Berkeley Undergraduates Host Food Sovereignty Leaders from Nicaragua
March 29, 2018
By Mackenzie Feldman, Lucinda Laurence, and Dani Solis
This semester, the student representatives of the Food Systems Minor Advisory Committee, Dani Solis and Mackenzie Feldman, partnered with the student representative of the Berkeley Food Institute Undergraduate Advisory Council, Lucinda Laurence, to create the colloquium series “Critical Discussions in Food Systems.” The colloquium aims to promote a cross-disciplinary conversations around food justice and food sovereignty.
For our first colloquium event on February 1, 2018, we hosted the Nicaragua-based organization Friends of the ATC (Asociación de Trabajadores del Campo). UC Berkeley was their first stop on a “Small Farmers Cool the Planet” speaking tour. Several other nonprofit organizations collaborated with Berkeley students to create the conversation centered on the importance of equity within sustainable agricultural practices.
ATC’s Marlen Sanchez and Dionys Melgara spoke on the importance of social movements and organizations pushing for food sovereignty, or the right of people to define their own food systems as ones that grow healthy and culturally appropriate food for local consumption. In response to overarching neoliberal policies that are responsible for the exploitation and displacement of land and people, both Marlen and Dionys center their work around empowering communities of peasants, indigenous peoples, and people of color around the world.
Marlen Sánchez has been the National Coordinator of Agroecology for the ATC since 2013. She has also been a member of the ATC since 2005, attending the ATC’s workshops with her mother from a young age. Marlen was one of the first graduates of the Paulo Freire Latin American Institute of Agroecology (IALA Paolo Freire), located in Venezuela, which is the first university to train youth of social movements in the technical and political components of agroecology. She now directs IALA Mesoamerica in Nicaragua.
Dionys Melgara has been a part of the ATC since 2006 when he joined a tobacco workers union in his hometown of Estelí, Nicaragua. He went on to study agroecology in Venezuela, returning to Nicaragua in 2014. Today Dionys is a coordinator of the ATC’s youth movement, part of the network of youth communicators, and is also a member of La Via Campesina’s national Political-Pedagogical Committee for its schools of formación.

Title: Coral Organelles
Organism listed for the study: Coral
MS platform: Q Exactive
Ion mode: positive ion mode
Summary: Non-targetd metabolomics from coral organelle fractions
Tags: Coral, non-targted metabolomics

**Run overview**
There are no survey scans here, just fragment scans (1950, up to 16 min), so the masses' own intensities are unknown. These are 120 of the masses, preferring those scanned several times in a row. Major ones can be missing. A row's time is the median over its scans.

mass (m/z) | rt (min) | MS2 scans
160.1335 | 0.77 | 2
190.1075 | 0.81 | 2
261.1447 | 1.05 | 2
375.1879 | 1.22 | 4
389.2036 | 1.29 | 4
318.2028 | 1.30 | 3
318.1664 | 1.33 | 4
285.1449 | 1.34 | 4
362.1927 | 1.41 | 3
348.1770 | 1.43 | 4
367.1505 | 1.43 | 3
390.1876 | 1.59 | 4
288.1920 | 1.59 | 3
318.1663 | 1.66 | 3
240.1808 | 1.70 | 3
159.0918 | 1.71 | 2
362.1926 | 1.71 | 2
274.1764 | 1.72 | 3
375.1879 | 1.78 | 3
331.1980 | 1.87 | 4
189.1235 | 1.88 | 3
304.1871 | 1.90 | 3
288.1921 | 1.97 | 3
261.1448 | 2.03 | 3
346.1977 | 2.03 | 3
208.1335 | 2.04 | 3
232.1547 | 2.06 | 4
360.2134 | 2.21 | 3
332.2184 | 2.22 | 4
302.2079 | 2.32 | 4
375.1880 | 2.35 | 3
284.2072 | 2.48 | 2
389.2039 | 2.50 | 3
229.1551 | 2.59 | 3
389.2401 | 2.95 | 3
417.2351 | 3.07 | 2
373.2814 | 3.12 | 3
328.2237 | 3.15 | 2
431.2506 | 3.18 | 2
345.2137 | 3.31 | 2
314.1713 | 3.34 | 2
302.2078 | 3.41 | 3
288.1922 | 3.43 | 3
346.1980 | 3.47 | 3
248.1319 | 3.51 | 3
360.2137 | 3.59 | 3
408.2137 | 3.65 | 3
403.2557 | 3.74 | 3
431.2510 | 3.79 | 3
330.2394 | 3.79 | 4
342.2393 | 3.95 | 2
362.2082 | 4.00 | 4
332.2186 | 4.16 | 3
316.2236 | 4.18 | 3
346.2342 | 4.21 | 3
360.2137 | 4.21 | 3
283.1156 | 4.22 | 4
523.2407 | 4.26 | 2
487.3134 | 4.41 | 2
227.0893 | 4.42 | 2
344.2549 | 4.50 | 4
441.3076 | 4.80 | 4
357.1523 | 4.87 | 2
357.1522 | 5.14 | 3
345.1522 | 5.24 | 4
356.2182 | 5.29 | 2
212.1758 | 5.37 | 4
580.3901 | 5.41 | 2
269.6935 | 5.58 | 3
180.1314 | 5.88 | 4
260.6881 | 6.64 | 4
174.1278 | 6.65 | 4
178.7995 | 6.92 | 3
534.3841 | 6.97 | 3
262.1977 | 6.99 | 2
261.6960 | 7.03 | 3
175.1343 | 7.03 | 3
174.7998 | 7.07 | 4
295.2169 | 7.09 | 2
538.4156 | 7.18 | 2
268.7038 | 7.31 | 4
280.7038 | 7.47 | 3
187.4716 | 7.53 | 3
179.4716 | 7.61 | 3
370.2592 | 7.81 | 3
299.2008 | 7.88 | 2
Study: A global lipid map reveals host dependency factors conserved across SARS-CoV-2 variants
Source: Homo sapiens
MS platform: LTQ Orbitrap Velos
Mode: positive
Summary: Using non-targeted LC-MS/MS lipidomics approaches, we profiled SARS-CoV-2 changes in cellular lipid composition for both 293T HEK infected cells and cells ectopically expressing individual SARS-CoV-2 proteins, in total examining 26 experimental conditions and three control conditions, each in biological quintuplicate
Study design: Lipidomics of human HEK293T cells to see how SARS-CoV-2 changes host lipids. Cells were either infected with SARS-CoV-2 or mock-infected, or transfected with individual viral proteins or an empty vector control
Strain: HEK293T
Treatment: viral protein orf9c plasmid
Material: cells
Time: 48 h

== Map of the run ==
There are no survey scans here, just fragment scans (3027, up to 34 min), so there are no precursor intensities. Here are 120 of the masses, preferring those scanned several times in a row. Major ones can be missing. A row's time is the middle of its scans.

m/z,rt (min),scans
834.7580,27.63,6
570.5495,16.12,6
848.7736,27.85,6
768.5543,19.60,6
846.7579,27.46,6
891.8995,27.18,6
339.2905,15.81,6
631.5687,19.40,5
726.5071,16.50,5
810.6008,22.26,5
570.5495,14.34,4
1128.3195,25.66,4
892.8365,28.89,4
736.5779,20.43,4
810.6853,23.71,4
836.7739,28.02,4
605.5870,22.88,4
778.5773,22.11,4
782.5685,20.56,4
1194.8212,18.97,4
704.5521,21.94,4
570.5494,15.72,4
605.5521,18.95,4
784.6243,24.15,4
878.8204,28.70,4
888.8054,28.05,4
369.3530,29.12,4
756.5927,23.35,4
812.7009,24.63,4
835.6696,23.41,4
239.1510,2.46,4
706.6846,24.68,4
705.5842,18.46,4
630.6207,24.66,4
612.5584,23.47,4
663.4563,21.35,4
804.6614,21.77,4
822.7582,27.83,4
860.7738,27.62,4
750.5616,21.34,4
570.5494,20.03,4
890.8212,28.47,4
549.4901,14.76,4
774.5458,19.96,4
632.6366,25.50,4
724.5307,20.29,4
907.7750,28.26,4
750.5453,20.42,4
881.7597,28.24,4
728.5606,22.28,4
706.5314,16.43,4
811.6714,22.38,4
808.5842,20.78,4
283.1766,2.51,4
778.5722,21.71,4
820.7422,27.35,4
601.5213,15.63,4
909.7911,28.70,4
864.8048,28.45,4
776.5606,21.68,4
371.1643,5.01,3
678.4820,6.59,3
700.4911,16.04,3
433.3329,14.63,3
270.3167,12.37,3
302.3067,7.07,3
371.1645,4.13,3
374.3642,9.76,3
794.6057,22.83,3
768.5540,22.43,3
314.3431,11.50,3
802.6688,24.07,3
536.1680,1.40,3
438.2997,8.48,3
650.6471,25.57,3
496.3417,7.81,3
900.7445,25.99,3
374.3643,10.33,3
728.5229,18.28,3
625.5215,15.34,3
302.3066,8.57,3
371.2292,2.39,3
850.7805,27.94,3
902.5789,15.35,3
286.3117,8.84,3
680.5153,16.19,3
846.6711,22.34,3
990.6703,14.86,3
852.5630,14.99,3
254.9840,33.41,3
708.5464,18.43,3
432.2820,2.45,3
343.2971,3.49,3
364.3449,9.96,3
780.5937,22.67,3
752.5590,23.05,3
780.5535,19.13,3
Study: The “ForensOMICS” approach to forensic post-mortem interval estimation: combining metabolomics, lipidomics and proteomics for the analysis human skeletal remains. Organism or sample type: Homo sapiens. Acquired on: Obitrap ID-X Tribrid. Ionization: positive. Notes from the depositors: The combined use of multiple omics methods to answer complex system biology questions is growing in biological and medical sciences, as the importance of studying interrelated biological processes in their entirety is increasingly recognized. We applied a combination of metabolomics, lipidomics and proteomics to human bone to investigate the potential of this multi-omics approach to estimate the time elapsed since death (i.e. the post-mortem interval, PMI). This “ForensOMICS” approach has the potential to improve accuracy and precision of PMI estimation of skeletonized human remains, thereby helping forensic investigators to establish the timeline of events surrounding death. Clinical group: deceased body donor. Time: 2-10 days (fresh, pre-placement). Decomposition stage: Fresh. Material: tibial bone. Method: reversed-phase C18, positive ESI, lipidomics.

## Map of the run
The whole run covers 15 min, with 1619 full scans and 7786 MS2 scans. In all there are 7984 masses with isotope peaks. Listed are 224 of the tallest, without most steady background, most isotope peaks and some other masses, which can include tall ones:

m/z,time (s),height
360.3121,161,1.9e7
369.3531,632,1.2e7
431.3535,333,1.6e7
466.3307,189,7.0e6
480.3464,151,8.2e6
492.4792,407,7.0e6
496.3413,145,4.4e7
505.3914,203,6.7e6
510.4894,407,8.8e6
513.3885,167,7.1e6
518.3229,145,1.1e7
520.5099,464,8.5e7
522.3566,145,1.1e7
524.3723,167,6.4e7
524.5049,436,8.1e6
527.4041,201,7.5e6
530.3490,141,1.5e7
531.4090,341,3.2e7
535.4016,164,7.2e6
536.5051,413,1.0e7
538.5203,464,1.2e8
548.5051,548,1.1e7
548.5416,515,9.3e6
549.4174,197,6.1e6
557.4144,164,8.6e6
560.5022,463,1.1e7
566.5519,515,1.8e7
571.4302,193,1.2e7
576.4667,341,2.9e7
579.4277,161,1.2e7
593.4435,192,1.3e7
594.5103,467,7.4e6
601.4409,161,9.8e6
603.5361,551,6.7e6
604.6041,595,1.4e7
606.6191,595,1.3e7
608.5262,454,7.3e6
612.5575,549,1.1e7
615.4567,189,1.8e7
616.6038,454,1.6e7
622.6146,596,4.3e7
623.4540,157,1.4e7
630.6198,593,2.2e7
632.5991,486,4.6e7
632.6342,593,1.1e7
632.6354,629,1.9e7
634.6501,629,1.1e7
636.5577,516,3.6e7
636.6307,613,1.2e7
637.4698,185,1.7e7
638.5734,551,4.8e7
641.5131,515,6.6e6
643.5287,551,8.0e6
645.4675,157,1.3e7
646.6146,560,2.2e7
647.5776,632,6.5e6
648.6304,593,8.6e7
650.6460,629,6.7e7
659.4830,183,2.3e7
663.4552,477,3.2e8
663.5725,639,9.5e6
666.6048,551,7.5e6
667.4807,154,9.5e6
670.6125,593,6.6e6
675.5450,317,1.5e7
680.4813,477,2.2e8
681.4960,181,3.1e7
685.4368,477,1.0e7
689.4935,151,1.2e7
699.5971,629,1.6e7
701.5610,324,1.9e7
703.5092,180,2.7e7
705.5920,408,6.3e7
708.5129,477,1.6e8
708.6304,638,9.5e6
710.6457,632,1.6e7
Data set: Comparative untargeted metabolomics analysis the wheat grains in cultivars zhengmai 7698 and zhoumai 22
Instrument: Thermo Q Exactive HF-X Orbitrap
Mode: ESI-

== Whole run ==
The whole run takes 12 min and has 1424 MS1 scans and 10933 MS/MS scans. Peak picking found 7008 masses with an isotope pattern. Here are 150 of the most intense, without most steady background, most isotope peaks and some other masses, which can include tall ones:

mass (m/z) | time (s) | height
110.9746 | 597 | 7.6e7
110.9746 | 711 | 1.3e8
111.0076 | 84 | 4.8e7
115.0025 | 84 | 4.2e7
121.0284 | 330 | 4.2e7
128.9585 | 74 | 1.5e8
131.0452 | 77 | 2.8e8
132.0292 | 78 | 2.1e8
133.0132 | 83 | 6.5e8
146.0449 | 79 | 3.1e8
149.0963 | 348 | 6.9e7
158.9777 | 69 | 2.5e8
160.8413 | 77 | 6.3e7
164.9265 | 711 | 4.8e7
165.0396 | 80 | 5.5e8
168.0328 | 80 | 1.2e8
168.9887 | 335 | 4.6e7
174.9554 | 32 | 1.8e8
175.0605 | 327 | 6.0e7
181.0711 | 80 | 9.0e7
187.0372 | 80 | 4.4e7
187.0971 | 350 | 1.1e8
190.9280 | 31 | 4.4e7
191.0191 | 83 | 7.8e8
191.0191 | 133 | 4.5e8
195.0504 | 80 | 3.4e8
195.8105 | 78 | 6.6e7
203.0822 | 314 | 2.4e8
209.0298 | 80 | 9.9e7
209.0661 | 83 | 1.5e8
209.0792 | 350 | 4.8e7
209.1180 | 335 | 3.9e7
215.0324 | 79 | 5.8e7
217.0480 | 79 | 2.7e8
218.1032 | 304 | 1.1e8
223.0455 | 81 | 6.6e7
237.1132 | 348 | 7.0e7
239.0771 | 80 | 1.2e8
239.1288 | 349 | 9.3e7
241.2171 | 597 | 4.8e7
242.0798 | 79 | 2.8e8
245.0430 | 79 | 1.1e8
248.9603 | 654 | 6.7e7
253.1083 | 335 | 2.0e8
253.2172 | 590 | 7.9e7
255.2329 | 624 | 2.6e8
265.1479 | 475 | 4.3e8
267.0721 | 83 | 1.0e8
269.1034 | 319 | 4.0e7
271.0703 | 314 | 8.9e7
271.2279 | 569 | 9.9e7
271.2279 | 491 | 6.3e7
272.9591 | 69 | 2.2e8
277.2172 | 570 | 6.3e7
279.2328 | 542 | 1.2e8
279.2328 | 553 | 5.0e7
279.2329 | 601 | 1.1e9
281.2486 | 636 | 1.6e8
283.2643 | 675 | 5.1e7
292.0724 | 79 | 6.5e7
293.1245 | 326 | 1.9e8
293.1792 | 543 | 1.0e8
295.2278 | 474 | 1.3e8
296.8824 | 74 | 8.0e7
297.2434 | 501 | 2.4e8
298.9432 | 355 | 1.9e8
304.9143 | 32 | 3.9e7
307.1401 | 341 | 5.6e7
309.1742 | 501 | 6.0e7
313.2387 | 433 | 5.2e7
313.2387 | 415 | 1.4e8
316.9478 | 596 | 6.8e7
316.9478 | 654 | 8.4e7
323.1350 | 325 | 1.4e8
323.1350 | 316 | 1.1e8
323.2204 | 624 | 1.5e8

The speakers offered solutions to cool the planet in the face of climate change and capitalism, all grounded in agroecology, which brings together ancestral knowledge, land rights, native seeds, and horizontal learning exchanges. Sánchez and Melgara shared advice on how to approach creating change in a context where change seems unlikely. The two also stressed the importance of developing class-consciousness and self-awareness around the struggles in one’s own region and the roles and capabilities we all have to support these efforts.
Mackenzie, Lucinda, and Dani reflected on how the event impacted their particular areas of study and understanding of food systems.
“After learning so much about food systems in the classroom, it is so energizing to hear Marlen and Dionys speak about real world success stories of food sovereignty and agroecology. It makes the readings we do in the classroom come to life, and the Friends of the ATC’s work of empowering communities motivates me to learn as much as I can about food sovereignty so that one day I can go back home to Hawaii and empower my community to take back their food system.” – Mackenzie Feldman, Society and Environment major, Food Systems minor, UC Global Food Initiative Student Ambassador
“In my education as an architecture student, I learn about how spaces can be created for social impact. When Sanchez and Melgara connected agroecology and social change to developing a greater consciousness about a person’s context and societal role, I became more aware of why it is important to design spaces in vernacular architectural styles. While architecture is evolving to the point where we can now 3D print houses, this talk reminded me why architecture should also prioritize celebrating communities in order to help them further realize their cultural strengths and remain proud of their roots—which, in the larger food context, is a crucial step in helping empower communities to take ownership over their food systems.” – Lucinda Laurence, Architecture major, Berkeley Food Institute Undergraduate Advisory Council Chair
“I’ve heard so many definitions of sustainability. Whether that be within business, development, agroecological practices—you name it—there is so much talk about saving the environment, but so little conversation on what happens to people. ‘Equity’ as a component of sustainability has become the trendy buzzword for Western audiences—but few are willing to recognize that understanding equity is not only a process of recognizing history, but also a practice of unlearning. By ‘unlearning,’ I mean taking whatever professional knowledge we think we may have about a topic and putting it aside to better understand someone else’s experiences. Marlen and Dionys’ fight against the ramifications of globalization has helped shaped my impression of how we are to solve these issues—and how those solutions reside within those communities most affected. At such a large research institution we so often think we know what’s best. But to keep promoting this inflated notion of paternalism over communities is at best a repetition of history.” – Daniela Solis, Urban Studies major, Food Systems Minor
See highlights from the event in the video here.
If you have questions or want to learn more about Friends of the ATC, please contact Erika of Friends of the ATC at email@example.com.
Join us for the next “Critical Discussions in Food Systems” event on April 2, a screening of Dolores, a documentary about California farmworker activist Dolores Huerta.